Today is June 19th, or Juneteenth, a day that marks and celebrates the end of slavery in the state of Texas, and is the oldest nationally celebrated commemoration of the end of slavery in the United States. Juneteenth celebrates an important step in our nation’s history, but also reminds us of the great work that is left to do in understanding and combatting systemic racism in the U.S. and learning how to take actions to be truly anti-racist.
Events over the past month in the United States have yet again highlighted the long standing need to more deeply explore and fight to end systemic racism and prejudice in our world, particularly in the U.S. This begins with education, and being more aware of the issues at hand, but it doesn’t end there. As many Black leaders have stated in recent weeks, ‘silence is complicity,” and by failing to take action, inequality and racism will persist.
The resources below come from a variety of sources, including many that were shared by Br. Michael Maher. We encourage you to use these resources to learn about the issues and find ways to take action.
Education Resources and Links
Police Involved Shootings In U.S. - An article from CNN describing data from police involved shootings in the United States.
Racial Justice Resources - The following list of resources were compiled by staff at Iona Prep in New York and include books, movies and film resources, as well as ways to advocate for and financially support organizations fighting for racial justice.
Racism in the Criminal Justice System (Washington Post) - This article contains links to various writings, studies and data sources that describe the racist tendencies of the criminal justice system in the United States.
US Conference of Catholic Bishops- Combatting Racism - This link from USCCB includes a statement against racism along with many resources in learning about, praying for and advocating for racial justice.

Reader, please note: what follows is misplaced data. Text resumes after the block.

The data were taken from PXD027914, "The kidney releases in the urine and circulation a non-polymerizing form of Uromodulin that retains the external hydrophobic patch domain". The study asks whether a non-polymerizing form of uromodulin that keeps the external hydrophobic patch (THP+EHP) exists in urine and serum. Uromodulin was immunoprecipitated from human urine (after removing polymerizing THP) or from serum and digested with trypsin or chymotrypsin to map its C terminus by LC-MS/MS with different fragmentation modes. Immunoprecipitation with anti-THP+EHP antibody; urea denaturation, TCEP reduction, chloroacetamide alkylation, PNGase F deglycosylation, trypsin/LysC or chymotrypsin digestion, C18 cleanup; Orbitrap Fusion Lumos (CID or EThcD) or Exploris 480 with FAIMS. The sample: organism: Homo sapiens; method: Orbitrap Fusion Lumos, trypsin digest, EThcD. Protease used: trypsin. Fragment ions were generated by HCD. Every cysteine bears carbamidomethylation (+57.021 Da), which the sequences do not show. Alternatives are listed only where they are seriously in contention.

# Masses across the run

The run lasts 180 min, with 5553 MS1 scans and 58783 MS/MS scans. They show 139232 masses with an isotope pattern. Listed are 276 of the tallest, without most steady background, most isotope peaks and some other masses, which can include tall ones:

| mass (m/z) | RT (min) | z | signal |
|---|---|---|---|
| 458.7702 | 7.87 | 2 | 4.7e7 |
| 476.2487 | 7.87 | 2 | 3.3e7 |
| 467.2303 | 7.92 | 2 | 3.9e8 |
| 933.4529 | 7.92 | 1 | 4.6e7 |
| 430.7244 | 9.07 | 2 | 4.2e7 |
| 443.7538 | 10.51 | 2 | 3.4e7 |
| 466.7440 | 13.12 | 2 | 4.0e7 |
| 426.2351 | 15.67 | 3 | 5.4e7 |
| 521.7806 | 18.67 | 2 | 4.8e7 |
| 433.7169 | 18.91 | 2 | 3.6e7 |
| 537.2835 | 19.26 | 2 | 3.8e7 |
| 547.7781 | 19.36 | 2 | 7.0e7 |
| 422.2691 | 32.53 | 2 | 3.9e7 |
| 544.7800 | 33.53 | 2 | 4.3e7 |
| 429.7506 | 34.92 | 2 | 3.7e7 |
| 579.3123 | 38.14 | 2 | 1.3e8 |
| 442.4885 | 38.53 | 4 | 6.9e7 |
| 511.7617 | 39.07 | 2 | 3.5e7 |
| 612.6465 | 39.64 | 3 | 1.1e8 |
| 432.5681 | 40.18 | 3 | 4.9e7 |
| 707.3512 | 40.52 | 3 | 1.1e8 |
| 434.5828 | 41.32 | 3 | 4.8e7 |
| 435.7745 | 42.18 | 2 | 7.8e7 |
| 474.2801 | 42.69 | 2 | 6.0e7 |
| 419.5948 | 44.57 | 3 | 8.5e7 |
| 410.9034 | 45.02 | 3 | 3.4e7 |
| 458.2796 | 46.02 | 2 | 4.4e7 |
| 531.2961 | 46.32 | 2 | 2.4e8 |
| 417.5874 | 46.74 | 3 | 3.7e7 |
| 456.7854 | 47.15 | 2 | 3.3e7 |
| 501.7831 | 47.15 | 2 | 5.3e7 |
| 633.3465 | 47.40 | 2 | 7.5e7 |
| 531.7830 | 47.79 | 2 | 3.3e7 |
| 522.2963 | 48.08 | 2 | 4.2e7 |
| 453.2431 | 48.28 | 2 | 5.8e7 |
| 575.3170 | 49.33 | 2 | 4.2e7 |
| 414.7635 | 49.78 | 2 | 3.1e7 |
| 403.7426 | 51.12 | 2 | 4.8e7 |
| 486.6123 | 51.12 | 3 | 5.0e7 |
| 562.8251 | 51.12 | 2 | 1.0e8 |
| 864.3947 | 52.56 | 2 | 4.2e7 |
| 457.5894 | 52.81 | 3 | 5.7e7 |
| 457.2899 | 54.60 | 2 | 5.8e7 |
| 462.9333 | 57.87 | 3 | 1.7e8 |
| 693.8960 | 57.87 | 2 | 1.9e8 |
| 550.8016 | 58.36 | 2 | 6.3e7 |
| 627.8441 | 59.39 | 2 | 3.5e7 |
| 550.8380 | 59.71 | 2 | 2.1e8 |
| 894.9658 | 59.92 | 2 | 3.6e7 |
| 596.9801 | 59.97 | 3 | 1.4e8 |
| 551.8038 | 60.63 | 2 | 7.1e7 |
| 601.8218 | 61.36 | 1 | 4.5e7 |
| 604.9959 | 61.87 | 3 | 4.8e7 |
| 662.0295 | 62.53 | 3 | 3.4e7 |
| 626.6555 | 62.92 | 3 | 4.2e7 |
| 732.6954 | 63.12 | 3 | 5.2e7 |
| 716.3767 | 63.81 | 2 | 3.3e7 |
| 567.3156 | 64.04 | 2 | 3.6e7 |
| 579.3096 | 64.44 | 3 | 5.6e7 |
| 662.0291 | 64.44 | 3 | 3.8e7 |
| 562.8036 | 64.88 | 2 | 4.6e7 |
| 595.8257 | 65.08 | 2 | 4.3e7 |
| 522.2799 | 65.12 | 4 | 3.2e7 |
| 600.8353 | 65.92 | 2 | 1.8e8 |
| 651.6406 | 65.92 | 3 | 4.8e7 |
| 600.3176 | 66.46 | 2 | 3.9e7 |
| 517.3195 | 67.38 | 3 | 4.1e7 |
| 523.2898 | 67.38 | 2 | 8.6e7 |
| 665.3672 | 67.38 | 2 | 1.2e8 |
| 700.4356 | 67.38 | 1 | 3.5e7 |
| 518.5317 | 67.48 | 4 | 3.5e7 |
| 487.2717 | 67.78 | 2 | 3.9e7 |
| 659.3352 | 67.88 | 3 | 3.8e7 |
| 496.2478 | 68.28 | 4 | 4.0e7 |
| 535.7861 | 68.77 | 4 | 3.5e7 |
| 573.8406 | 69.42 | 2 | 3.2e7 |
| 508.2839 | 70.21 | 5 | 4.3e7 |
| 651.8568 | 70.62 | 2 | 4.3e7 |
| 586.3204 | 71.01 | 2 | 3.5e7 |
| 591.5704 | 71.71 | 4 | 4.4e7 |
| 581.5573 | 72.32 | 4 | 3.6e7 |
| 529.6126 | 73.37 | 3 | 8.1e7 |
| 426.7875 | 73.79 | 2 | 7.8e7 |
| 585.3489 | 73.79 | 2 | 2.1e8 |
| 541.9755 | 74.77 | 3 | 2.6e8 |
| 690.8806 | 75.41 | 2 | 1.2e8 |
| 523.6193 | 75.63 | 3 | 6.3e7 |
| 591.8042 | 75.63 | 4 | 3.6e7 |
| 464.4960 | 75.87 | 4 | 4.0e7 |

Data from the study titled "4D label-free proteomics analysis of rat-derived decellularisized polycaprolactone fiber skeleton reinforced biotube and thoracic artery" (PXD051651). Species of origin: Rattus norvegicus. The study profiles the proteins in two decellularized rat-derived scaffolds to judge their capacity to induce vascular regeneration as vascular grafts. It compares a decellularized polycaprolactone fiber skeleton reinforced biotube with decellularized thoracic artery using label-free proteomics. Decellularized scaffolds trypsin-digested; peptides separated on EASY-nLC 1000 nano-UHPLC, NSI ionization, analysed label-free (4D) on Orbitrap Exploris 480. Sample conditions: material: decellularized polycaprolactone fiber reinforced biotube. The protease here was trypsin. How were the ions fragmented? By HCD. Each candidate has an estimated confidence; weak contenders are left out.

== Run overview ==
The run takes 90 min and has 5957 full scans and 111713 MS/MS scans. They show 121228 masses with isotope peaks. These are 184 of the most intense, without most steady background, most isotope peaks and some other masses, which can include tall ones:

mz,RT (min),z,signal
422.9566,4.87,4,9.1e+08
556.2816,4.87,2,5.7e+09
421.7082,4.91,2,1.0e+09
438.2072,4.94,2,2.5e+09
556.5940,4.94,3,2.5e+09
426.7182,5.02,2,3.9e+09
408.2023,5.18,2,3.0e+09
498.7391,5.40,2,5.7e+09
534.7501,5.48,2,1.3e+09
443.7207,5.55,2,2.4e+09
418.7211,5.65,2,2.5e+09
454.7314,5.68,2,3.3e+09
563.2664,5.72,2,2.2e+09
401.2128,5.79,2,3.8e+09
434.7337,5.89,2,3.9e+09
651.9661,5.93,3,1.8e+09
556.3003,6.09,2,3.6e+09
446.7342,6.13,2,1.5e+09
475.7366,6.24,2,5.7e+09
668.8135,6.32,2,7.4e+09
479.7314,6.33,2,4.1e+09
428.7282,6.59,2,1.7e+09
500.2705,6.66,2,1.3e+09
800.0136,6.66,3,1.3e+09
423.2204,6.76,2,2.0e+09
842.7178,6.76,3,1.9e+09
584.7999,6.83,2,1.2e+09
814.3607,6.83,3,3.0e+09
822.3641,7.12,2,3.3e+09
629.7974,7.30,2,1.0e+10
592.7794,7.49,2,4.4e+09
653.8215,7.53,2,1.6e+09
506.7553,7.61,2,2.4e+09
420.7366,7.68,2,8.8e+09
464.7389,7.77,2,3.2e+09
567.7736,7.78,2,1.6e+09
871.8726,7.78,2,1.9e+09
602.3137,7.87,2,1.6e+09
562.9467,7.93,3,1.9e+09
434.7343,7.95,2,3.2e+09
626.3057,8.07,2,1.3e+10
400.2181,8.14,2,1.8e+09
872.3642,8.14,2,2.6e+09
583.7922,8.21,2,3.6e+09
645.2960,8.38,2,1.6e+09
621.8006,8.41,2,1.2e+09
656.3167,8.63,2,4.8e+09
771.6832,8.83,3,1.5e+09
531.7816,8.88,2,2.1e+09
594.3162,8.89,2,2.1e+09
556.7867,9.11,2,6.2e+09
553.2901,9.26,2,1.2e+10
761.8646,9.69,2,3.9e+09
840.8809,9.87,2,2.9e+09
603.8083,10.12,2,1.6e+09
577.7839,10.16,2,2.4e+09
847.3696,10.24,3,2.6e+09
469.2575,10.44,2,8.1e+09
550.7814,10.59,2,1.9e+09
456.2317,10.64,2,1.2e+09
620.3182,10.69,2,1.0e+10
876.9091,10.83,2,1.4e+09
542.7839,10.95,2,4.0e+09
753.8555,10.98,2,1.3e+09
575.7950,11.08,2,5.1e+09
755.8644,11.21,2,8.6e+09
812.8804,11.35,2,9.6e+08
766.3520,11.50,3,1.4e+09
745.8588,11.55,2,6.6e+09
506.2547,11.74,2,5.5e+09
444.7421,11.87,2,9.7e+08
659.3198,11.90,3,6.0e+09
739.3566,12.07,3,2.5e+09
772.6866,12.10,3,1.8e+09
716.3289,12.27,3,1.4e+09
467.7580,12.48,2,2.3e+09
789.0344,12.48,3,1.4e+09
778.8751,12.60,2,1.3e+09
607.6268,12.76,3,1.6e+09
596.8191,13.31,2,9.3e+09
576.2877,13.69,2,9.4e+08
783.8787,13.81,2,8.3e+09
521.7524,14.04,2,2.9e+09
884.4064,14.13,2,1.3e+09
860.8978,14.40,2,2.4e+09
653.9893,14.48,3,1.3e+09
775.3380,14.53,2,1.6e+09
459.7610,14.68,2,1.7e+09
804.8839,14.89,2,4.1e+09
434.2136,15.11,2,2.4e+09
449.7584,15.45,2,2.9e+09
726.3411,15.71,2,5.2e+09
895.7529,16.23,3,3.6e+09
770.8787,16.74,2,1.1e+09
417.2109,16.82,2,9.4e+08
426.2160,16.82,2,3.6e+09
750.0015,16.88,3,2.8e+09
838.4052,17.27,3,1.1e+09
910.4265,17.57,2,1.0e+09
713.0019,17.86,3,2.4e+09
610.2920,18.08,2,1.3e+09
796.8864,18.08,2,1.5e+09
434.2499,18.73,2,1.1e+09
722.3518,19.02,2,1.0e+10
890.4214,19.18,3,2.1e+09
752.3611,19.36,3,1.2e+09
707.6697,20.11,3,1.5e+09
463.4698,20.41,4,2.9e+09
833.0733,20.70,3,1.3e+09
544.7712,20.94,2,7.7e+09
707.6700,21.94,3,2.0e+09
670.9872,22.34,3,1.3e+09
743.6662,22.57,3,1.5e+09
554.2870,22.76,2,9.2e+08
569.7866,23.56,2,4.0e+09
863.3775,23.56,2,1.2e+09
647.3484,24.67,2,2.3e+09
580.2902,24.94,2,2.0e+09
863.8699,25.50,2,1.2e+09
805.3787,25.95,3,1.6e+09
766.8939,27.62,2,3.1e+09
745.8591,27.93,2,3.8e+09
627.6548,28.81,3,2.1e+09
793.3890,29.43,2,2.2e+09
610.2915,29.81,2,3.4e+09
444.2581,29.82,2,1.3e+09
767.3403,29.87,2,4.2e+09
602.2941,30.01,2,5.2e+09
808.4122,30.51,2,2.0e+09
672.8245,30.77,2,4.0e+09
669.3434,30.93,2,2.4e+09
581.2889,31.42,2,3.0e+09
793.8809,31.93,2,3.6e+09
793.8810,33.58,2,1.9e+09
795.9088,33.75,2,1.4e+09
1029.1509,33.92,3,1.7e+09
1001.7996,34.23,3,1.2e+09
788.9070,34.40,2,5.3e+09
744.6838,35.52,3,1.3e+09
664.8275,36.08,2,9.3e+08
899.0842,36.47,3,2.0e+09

Responding to Racism - Responding to Racism: A Lasallian Dialogue will take place online Thursday, June 25. Four Lasallian educators—a global languages professor, a multicultural affairs director, a Christian ethics professor and a chief diversity officer—will help participants understand and learn how to act in response to systemic racism. Click on the link above to register.
We CAN Breathe: Reclaiming the Power of Breath with Zoe Flowers - (From The National Resource Center for Reaching Victims) "There's so much going on. Our chests are tight. We are experiencing fear and confusion. It may be hard for you to sleep, be present, and keep a handle on all you need to do. And we still have "jobs" to do. It is our pleasure to present another set of healing sessions with advocate, healer, writer, poet, and filmmaker Zoe Flowers. Zoe provided almost 1500 advocates with her virtual wellness sessions from March to May 2020."
What White People Can do for Racial Justice (Medium.com) - This link contains 75 items of how Whites can learn about and advocate for racial justice.